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How Much Work-Related Injury and Illness is Missed By the Current National Surveillance System?

Rosenman, Kenneth D.; Kalush, Alice; Reilly, Mary Jo; Gardiner, Joseph C.; Reeves, Mathew; Luo, Zhewui

Journal of Occupational and Environmental Medicine: April 2006 - Volume 48 - Issue 4 - p 357-365
doi: 10.1097/01.jom.0000205864.81970.63
Original Articles

Objective: We sought to estimate the undercount in the existing national surveillance system of occupational injuries and illnesses.

Methods: Adhering to the strict confidentiality rules of the U.S. Bureau of Labor Statistics, we matched the companies and individuals who reported work-related injuries and illnesses to the Bureau in 1999, 2000, and 2001 in Michigan with companies and individuals reported in four other Michigan data bases, workers’ compensation, OSHA Annual Survey, OSHA Integrated Management Information System, and the Occupational Disease Report. We performed capture–recapture analysis to estimate the number of cases missed by the combined systems.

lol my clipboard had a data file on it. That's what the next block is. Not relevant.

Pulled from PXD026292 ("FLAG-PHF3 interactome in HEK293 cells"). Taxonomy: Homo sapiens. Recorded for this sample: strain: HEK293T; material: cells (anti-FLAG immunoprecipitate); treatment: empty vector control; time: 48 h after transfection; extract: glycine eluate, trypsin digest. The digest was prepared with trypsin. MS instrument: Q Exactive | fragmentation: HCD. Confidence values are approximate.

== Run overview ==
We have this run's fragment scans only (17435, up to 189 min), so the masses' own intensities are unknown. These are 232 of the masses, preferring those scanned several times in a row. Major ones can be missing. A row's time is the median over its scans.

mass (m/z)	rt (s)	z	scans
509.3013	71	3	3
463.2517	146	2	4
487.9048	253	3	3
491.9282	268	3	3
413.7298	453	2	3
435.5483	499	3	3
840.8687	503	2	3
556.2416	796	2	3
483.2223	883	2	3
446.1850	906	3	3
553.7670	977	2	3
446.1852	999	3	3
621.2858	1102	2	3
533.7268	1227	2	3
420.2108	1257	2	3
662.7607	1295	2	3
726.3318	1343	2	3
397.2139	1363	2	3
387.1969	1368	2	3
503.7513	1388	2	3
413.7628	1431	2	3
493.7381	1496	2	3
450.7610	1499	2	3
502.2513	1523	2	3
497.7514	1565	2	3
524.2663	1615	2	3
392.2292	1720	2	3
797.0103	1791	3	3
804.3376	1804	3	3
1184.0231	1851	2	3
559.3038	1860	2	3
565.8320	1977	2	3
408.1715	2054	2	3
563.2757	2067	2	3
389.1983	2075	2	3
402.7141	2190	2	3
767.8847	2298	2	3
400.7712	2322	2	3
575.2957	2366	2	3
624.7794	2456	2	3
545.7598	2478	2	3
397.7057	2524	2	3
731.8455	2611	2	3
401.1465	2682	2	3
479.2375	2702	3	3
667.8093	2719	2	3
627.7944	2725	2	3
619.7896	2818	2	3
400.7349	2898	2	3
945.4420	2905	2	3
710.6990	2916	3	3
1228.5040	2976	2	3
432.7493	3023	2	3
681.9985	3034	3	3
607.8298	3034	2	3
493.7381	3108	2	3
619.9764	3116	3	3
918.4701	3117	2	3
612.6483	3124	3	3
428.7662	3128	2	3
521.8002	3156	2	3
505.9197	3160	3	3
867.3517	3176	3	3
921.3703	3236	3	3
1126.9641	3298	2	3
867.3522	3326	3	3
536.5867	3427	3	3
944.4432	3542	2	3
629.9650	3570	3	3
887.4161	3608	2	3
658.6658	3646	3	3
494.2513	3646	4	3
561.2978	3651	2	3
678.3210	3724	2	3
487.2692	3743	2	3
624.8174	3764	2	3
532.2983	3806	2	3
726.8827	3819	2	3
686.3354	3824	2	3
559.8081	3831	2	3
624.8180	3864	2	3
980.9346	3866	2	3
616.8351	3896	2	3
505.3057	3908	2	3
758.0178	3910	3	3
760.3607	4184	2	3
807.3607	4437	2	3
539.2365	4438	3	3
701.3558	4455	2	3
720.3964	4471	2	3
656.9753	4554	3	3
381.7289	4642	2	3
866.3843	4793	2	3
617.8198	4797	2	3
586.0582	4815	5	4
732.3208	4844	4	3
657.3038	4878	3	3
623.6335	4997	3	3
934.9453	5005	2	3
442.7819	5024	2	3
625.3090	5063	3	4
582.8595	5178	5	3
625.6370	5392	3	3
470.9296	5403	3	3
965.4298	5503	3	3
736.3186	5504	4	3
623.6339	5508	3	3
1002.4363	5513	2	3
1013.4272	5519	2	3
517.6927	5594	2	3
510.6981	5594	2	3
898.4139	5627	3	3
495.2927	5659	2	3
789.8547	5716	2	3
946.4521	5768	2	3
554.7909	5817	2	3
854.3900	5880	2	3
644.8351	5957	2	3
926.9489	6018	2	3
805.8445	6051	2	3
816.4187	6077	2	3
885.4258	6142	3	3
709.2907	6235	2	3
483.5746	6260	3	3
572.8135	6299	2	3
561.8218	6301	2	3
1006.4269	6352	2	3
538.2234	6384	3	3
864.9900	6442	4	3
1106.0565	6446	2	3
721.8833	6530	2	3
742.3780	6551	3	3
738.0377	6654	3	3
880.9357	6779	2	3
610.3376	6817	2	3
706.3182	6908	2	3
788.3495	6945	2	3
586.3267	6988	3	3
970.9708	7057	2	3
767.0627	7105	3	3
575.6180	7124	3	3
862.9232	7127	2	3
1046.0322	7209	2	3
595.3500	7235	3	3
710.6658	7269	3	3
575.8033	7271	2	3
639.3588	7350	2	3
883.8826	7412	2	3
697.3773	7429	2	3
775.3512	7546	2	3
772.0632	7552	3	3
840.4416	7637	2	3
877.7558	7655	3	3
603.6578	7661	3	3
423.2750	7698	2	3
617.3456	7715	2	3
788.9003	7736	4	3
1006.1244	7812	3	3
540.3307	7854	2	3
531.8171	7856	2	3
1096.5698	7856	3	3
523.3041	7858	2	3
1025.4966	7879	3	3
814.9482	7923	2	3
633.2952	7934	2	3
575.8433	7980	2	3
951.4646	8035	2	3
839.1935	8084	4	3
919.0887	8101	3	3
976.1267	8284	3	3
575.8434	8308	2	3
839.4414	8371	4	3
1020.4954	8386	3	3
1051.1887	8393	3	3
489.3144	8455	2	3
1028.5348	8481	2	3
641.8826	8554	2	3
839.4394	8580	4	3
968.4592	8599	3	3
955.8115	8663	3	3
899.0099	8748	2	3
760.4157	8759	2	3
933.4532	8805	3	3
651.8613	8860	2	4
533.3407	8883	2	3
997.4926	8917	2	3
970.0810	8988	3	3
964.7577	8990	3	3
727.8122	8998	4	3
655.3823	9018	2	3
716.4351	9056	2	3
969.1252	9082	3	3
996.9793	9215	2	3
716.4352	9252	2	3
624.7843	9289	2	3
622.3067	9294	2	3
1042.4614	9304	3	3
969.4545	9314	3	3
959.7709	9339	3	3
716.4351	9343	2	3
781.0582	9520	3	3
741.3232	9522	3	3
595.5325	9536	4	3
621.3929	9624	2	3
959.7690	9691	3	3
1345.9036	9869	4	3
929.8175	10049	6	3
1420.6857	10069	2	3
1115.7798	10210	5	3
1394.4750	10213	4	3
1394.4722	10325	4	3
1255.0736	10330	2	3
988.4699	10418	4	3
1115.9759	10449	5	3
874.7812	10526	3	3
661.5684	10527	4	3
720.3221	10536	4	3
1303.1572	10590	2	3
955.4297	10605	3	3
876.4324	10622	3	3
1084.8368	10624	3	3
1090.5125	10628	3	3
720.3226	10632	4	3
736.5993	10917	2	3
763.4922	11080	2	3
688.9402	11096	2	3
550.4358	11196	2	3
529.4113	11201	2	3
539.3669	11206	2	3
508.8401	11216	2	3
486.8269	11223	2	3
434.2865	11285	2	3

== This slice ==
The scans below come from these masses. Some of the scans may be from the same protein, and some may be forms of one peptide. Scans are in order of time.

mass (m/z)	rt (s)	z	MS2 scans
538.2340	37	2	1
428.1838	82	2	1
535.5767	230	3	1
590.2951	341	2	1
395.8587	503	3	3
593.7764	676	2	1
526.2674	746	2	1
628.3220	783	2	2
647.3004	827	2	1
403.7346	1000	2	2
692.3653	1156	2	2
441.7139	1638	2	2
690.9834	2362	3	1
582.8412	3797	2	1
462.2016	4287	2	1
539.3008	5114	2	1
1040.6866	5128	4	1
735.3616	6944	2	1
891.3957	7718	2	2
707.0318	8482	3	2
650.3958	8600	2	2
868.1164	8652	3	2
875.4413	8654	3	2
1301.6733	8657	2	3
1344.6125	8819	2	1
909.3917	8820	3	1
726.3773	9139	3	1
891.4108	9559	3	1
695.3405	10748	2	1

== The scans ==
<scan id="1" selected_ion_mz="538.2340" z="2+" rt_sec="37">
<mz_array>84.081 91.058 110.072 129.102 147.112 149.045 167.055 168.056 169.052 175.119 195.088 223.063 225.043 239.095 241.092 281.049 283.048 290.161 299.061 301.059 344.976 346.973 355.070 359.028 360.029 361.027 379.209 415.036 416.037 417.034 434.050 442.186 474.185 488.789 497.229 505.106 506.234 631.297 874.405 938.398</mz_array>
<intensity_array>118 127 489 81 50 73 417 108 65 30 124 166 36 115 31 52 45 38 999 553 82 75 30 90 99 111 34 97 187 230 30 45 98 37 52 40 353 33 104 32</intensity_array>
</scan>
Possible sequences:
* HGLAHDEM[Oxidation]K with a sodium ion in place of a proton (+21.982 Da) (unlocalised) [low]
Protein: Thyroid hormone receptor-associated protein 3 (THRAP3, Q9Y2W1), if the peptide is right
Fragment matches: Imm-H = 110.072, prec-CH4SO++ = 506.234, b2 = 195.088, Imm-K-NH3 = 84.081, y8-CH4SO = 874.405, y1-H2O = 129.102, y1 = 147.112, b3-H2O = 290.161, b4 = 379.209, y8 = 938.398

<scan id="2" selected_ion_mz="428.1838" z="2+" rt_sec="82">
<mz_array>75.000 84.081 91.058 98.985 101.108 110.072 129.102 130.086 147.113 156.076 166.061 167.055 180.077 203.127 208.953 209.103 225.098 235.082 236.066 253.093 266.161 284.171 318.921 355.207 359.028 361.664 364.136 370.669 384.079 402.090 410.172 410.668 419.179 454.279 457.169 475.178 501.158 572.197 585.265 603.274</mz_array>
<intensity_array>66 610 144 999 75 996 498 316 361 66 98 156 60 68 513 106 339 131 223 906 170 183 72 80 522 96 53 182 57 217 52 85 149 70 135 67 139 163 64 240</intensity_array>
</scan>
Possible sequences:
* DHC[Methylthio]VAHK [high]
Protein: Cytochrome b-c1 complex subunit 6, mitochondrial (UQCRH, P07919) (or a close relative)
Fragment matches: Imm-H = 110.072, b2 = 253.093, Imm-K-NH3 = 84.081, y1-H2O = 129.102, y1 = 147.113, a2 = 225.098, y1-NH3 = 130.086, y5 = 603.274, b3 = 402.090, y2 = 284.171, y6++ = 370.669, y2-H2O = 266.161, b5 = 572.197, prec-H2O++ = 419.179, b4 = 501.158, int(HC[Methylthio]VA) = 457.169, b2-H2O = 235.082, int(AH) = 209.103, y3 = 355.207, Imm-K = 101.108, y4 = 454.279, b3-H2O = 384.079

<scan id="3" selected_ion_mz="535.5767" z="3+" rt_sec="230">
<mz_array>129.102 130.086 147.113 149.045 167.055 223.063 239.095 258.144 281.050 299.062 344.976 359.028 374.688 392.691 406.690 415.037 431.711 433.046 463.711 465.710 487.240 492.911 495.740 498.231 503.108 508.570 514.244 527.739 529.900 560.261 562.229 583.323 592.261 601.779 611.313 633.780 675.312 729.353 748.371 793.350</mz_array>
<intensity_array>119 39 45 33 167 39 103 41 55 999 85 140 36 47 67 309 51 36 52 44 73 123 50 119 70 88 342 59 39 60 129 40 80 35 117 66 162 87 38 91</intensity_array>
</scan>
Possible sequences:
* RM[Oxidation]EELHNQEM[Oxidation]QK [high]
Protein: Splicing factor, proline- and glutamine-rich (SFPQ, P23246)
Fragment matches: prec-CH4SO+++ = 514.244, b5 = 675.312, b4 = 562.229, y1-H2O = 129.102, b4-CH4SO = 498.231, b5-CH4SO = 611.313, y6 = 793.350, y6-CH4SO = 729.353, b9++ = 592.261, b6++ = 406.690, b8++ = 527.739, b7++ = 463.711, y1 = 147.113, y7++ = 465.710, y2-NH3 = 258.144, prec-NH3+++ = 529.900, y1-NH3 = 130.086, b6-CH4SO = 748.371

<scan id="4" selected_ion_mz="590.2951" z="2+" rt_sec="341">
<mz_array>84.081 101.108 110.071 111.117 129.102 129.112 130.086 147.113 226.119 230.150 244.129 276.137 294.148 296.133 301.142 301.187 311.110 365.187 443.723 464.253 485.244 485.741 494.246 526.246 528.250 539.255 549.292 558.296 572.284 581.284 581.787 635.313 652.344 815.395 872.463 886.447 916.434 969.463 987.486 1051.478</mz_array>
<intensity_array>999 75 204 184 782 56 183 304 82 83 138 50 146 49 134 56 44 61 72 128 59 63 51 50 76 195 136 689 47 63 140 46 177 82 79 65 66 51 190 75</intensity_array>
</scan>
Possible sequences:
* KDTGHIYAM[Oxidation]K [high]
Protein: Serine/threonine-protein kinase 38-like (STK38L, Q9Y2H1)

Results: We calculated that the current national surveillance system did not include 61% and with capture–recapture analysis up to 68% of the work-related injuries and illnesses that occurred annually in Michigan. This was true for injuries alone, 60% and 67%, and illnesses alone 66% and 69%, respectively.

Conclusions: The current national system for work-related injuries and illnesses markedly underestimates the magnitude of these conditions. A more comprehensive system, such as the one developed for traumatic workplace fatalities, that is not solely dependent on employer based data sources is needed to better guide decision-making and evaluation of public health programs to reduce work-related conditions.

From Michigan State University, East Lansing, Michigan.

Kenneth Rosenman received funding related to this research from NIOSH.

Address correspondence to: Kenneth D. Rosenman, MD, Michigan State University, 117 West Fee, East Lansing, MI 48824; E-mail:

©2006The American College of Occupational and Environmental Medicine